In comparison to history, the human sciences are associated with a more present-to-future time frame. Human scientists recognize the importance of understanding the past observations and studies that their knowledge is based upon, but it is the application of existing knowledge to new situations and problems that is the purpose at the centre of the human sciences. One goal of a human geographer may be to predict the volume and direction of human migration to and from a nation, so that this information can be used to help shape a nation’s future migration policies and perhaps prevent demographic changes not desired by the nation. To do this, the geographer would need to have background knowledge such as the theory of push and pull factors of migration, which consists of “laws of migration” developed by Ernest George Ravenstein in 1885, and modified by later geographers. Ravenstein’s theory outlines general patterns in the movement of people from one place to another, such as that “[m]igrants proceeding long distances generally go by preference to one of the great centres of commerce or industry” (Corbett), and while Ravenstein and later contributors must have based their conclusions on studies of specific migratory cases, the statements within the theory do not include details regarding the specific past occurrences that the theory is derived from. The principles of migration listed in this theory act as a condensed body of knowledge that can be learned and applied to current conditions to make predictions about migration trends in the future, which can subsequently prompt actions to avert undesired outcomes. As extensive understanding of the origins of current theories does not necessarily improve the effectiveness of their use, it is not considered essential that human scientists focus their time on understanding past developments which led to the formation of current theories. Rather, human scientists are encouraged to look toward changing the future by readily using the latest complication of knowledge in their field.
There are also disciplines which, although considered human sciences, are very concerned with understanding the past. Evolutionary anthropologists seek both to investigate the origins of human beings, as well as to change future scientific paradigms based on new discoveries. In 2013, anthropologists working in southern Georgia excavated 1.8 million-year-old skulls of human ancestors which “ha[ve] forced scientists to rethink the story of early human evolution” (Sample), because the existence of these early humans in Europe at the same time as the existence of early humans in Africa undermines the widely accepted theory that humans evolved from species that originated in Africa. Regardless of whether this discovery leads to a new evolutionary theory, it illustrates how in one way, the purpose of knowledge in evolutionary anthropology is to seek understanding of the past as historians would—by investigating the collective origins and past of the human species—while in another way, the evolutionary anthropologist also seeks to change the future of the discipline by challenging the accepted theories and paradigms of today. Understanding the past and changing the future can thus be equally important objectives in the advancement of the human sciences.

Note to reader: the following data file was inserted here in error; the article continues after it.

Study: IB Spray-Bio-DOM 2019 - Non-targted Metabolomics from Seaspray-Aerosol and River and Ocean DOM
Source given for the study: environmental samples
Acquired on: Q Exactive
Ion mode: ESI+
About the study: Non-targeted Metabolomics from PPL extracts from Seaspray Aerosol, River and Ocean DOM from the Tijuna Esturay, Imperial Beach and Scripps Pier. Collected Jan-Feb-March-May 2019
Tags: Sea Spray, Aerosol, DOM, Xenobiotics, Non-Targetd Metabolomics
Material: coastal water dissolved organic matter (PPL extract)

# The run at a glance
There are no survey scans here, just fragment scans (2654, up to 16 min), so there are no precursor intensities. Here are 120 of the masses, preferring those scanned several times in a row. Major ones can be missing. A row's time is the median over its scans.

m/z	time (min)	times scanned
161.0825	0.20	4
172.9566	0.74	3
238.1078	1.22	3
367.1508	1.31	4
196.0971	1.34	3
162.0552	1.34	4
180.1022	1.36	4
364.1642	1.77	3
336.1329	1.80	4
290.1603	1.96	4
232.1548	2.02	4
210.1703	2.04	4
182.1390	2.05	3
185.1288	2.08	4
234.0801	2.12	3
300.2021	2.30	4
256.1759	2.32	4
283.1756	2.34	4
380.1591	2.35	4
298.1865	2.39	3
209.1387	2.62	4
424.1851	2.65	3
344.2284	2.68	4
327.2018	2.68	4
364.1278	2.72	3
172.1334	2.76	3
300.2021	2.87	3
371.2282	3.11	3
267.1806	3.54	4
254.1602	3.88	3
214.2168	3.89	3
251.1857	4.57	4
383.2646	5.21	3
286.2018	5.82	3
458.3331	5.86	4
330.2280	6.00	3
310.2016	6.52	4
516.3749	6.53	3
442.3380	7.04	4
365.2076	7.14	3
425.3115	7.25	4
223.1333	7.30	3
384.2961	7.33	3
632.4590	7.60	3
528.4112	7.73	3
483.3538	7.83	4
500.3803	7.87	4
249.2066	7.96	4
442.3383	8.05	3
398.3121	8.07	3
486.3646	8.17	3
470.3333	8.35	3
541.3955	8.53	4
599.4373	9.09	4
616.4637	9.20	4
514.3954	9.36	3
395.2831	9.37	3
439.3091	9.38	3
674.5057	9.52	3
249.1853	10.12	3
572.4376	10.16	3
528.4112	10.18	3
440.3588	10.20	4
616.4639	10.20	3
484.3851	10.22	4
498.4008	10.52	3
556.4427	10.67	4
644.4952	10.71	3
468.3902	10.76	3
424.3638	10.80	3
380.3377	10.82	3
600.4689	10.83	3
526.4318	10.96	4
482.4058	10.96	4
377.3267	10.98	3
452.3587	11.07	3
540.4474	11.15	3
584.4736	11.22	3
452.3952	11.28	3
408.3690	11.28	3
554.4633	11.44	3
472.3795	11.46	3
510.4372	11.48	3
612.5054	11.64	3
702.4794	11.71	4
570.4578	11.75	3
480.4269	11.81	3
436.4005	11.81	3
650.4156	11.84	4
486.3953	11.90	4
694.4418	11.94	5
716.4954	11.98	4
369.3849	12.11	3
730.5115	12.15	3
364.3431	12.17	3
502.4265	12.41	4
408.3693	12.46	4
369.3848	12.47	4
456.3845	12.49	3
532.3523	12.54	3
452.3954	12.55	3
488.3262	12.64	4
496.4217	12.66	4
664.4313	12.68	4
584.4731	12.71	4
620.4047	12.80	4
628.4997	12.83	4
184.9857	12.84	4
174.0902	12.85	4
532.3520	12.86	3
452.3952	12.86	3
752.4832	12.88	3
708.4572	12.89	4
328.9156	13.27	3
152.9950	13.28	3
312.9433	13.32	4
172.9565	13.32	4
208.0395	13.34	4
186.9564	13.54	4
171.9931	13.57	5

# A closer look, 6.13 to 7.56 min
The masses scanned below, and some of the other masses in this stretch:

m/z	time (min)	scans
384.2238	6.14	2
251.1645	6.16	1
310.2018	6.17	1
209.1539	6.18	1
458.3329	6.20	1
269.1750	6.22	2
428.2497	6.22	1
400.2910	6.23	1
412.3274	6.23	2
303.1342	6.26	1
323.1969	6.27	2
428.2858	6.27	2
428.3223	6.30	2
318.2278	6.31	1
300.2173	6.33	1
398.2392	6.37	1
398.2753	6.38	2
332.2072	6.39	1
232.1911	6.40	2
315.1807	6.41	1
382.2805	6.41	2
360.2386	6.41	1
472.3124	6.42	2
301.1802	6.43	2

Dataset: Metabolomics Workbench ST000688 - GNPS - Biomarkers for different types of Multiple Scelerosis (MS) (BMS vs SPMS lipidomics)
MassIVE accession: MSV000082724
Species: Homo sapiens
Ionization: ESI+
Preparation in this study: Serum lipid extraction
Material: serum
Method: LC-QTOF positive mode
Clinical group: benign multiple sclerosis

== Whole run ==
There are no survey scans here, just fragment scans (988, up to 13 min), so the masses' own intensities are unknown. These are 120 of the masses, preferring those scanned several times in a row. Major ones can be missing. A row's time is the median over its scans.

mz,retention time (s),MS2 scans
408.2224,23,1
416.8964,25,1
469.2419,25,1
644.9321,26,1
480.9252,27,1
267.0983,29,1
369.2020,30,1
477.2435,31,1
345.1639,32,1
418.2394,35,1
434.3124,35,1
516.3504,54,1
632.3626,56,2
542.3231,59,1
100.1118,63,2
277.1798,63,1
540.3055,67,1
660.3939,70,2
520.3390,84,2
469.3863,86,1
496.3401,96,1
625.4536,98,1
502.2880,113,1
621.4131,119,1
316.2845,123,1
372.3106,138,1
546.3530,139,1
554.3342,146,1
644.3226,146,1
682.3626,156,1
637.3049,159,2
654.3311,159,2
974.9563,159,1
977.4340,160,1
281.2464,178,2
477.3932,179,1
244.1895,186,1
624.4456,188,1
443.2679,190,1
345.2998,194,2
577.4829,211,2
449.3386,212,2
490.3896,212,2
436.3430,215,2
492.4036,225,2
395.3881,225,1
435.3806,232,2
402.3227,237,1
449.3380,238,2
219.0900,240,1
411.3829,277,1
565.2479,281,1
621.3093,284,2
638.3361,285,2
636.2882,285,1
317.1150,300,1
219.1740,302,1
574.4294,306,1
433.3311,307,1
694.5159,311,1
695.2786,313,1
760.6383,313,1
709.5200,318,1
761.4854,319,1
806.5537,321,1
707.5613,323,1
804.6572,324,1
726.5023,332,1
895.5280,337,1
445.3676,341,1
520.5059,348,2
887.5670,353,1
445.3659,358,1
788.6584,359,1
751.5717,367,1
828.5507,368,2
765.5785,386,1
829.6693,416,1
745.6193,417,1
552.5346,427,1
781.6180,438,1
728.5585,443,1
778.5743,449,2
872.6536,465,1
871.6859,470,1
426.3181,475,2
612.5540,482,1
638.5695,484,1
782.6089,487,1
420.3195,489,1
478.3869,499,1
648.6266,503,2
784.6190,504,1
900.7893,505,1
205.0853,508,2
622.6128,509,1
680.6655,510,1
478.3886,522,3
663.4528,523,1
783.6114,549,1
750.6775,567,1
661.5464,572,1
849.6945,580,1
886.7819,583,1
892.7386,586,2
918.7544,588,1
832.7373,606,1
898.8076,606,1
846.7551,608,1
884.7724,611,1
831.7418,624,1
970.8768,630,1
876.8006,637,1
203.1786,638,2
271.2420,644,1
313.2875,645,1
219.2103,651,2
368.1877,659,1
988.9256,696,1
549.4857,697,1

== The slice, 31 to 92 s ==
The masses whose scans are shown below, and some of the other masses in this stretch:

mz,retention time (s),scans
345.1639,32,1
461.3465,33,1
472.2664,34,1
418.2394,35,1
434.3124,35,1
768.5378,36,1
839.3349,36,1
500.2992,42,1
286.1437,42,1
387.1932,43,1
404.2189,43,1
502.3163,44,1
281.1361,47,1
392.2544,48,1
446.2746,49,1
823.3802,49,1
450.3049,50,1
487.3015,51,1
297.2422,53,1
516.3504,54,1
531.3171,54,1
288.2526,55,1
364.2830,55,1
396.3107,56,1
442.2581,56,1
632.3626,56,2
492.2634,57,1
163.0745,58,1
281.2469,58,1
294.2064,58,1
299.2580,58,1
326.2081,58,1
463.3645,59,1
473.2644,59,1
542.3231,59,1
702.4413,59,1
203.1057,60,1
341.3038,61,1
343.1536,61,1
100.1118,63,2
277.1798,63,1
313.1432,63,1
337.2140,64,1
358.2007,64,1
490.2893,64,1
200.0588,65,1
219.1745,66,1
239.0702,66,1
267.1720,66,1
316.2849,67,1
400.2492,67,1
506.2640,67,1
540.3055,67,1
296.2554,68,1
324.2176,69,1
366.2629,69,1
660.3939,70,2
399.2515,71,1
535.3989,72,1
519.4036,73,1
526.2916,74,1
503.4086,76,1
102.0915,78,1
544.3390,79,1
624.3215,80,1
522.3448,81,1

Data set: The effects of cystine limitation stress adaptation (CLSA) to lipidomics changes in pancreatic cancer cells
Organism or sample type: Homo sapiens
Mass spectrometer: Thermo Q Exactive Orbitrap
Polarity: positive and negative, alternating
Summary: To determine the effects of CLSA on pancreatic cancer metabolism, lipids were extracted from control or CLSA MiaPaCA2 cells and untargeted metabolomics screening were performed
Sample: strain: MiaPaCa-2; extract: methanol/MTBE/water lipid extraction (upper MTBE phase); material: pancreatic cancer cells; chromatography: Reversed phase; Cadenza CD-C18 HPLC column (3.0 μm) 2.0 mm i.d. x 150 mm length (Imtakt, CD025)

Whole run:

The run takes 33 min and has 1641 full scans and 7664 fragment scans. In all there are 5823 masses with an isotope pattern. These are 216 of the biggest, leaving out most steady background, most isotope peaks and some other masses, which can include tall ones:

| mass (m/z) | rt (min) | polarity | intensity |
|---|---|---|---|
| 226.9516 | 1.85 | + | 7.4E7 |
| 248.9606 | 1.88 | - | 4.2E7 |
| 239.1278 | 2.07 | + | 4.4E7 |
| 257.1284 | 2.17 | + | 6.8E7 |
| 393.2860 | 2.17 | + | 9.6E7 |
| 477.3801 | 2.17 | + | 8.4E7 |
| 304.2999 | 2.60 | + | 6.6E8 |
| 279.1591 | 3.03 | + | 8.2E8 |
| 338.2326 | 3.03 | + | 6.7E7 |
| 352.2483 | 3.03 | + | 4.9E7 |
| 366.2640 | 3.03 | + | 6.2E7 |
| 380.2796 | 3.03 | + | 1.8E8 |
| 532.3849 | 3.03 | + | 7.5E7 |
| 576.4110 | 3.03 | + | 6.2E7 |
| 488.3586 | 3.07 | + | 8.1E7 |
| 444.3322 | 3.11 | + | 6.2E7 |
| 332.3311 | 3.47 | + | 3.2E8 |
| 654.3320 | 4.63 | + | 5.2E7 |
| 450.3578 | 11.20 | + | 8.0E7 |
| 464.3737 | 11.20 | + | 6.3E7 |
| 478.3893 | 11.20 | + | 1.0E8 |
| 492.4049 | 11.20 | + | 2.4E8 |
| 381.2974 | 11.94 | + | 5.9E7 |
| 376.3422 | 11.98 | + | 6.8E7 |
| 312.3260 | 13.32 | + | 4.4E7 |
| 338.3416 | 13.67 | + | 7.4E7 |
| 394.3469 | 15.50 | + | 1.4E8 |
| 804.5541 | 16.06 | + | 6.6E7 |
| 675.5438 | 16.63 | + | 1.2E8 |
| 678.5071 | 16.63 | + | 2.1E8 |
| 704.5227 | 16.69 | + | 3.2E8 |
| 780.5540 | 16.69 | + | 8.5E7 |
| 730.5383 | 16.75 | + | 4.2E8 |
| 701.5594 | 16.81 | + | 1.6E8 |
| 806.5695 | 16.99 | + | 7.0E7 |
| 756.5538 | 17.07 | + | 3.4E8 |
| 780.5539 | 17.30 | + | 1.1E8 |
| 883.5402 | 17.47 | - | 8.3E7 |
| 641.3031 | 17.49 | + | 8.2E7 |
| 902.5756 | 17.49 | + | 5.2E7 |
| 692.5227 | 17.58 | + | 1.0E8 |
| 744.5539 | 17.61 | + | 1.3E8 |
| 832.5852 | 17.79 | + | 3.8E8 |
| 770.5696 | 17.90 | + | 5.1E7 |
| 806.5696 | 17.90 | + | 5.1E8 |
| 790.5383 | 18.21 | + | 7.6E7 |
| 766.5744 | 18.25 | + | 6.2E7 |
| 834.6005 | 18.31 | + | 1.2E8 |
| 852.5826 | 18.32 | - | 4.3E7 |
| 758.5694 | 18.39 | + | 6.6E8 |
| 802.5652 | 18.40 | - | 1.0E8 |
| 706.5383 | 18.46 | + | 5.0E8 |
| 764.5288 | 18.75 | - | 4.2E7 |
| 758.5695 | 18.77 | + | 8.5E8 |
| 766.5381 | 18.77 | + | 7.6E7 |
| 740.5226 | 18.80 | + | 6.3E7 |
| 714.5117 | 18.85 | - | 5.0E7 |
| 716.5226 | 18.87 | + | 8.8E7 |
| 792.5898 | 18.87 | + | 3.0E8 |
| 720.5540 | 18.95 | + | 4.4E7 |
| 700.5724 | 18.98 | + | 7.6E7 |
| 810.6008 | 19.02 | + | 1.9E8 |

When a knower strives to change the future, he or she often realizes the need to understand the past in order to better predict the outcomes and consequences of his or her actions. Conversely, in attempting to understand the past, a knower may be motivated to modify existing approaches toward knowledge to change the future. Subjects within history and the human sciences may lean closer to either the purpose of understanding the past or the purpose of changing the future, but are likely some combination of the two. As history and the human sciences are thus difficult to distinguish on the basis of time frame and purpose of knowledge, additional consideration of their differences in methodologies or sources of evidence may aid in clarifying the differences between the natures of these two areas of knowledge.
Word count: 1479
Corbett, John. “Ernest George Raventstein: The Laws of Migration, 1885.” Centre for Spatially
Integrated Social Science. University of California, Santa Barbara, 2011. Web.
26 Nov. 2013.
Drifte, Reinhard. The Senkaku/Diaoyu Islands Territorial Dispute between Japan and China:
between the Materialization of the “China Threat” and Japan “Reversing the Outcome
of World War II”? The Research Unit on International Security and Cooperation
(UNISCI), May 2013. PDF file.
Sample, Ian. “Skull of Homo Erectus Throws Story of Human Evolution into Disarray.” The
Guardian. Guardian News and Media Limited, 17 Oct. 2013. Web. 24 Nov. 2013.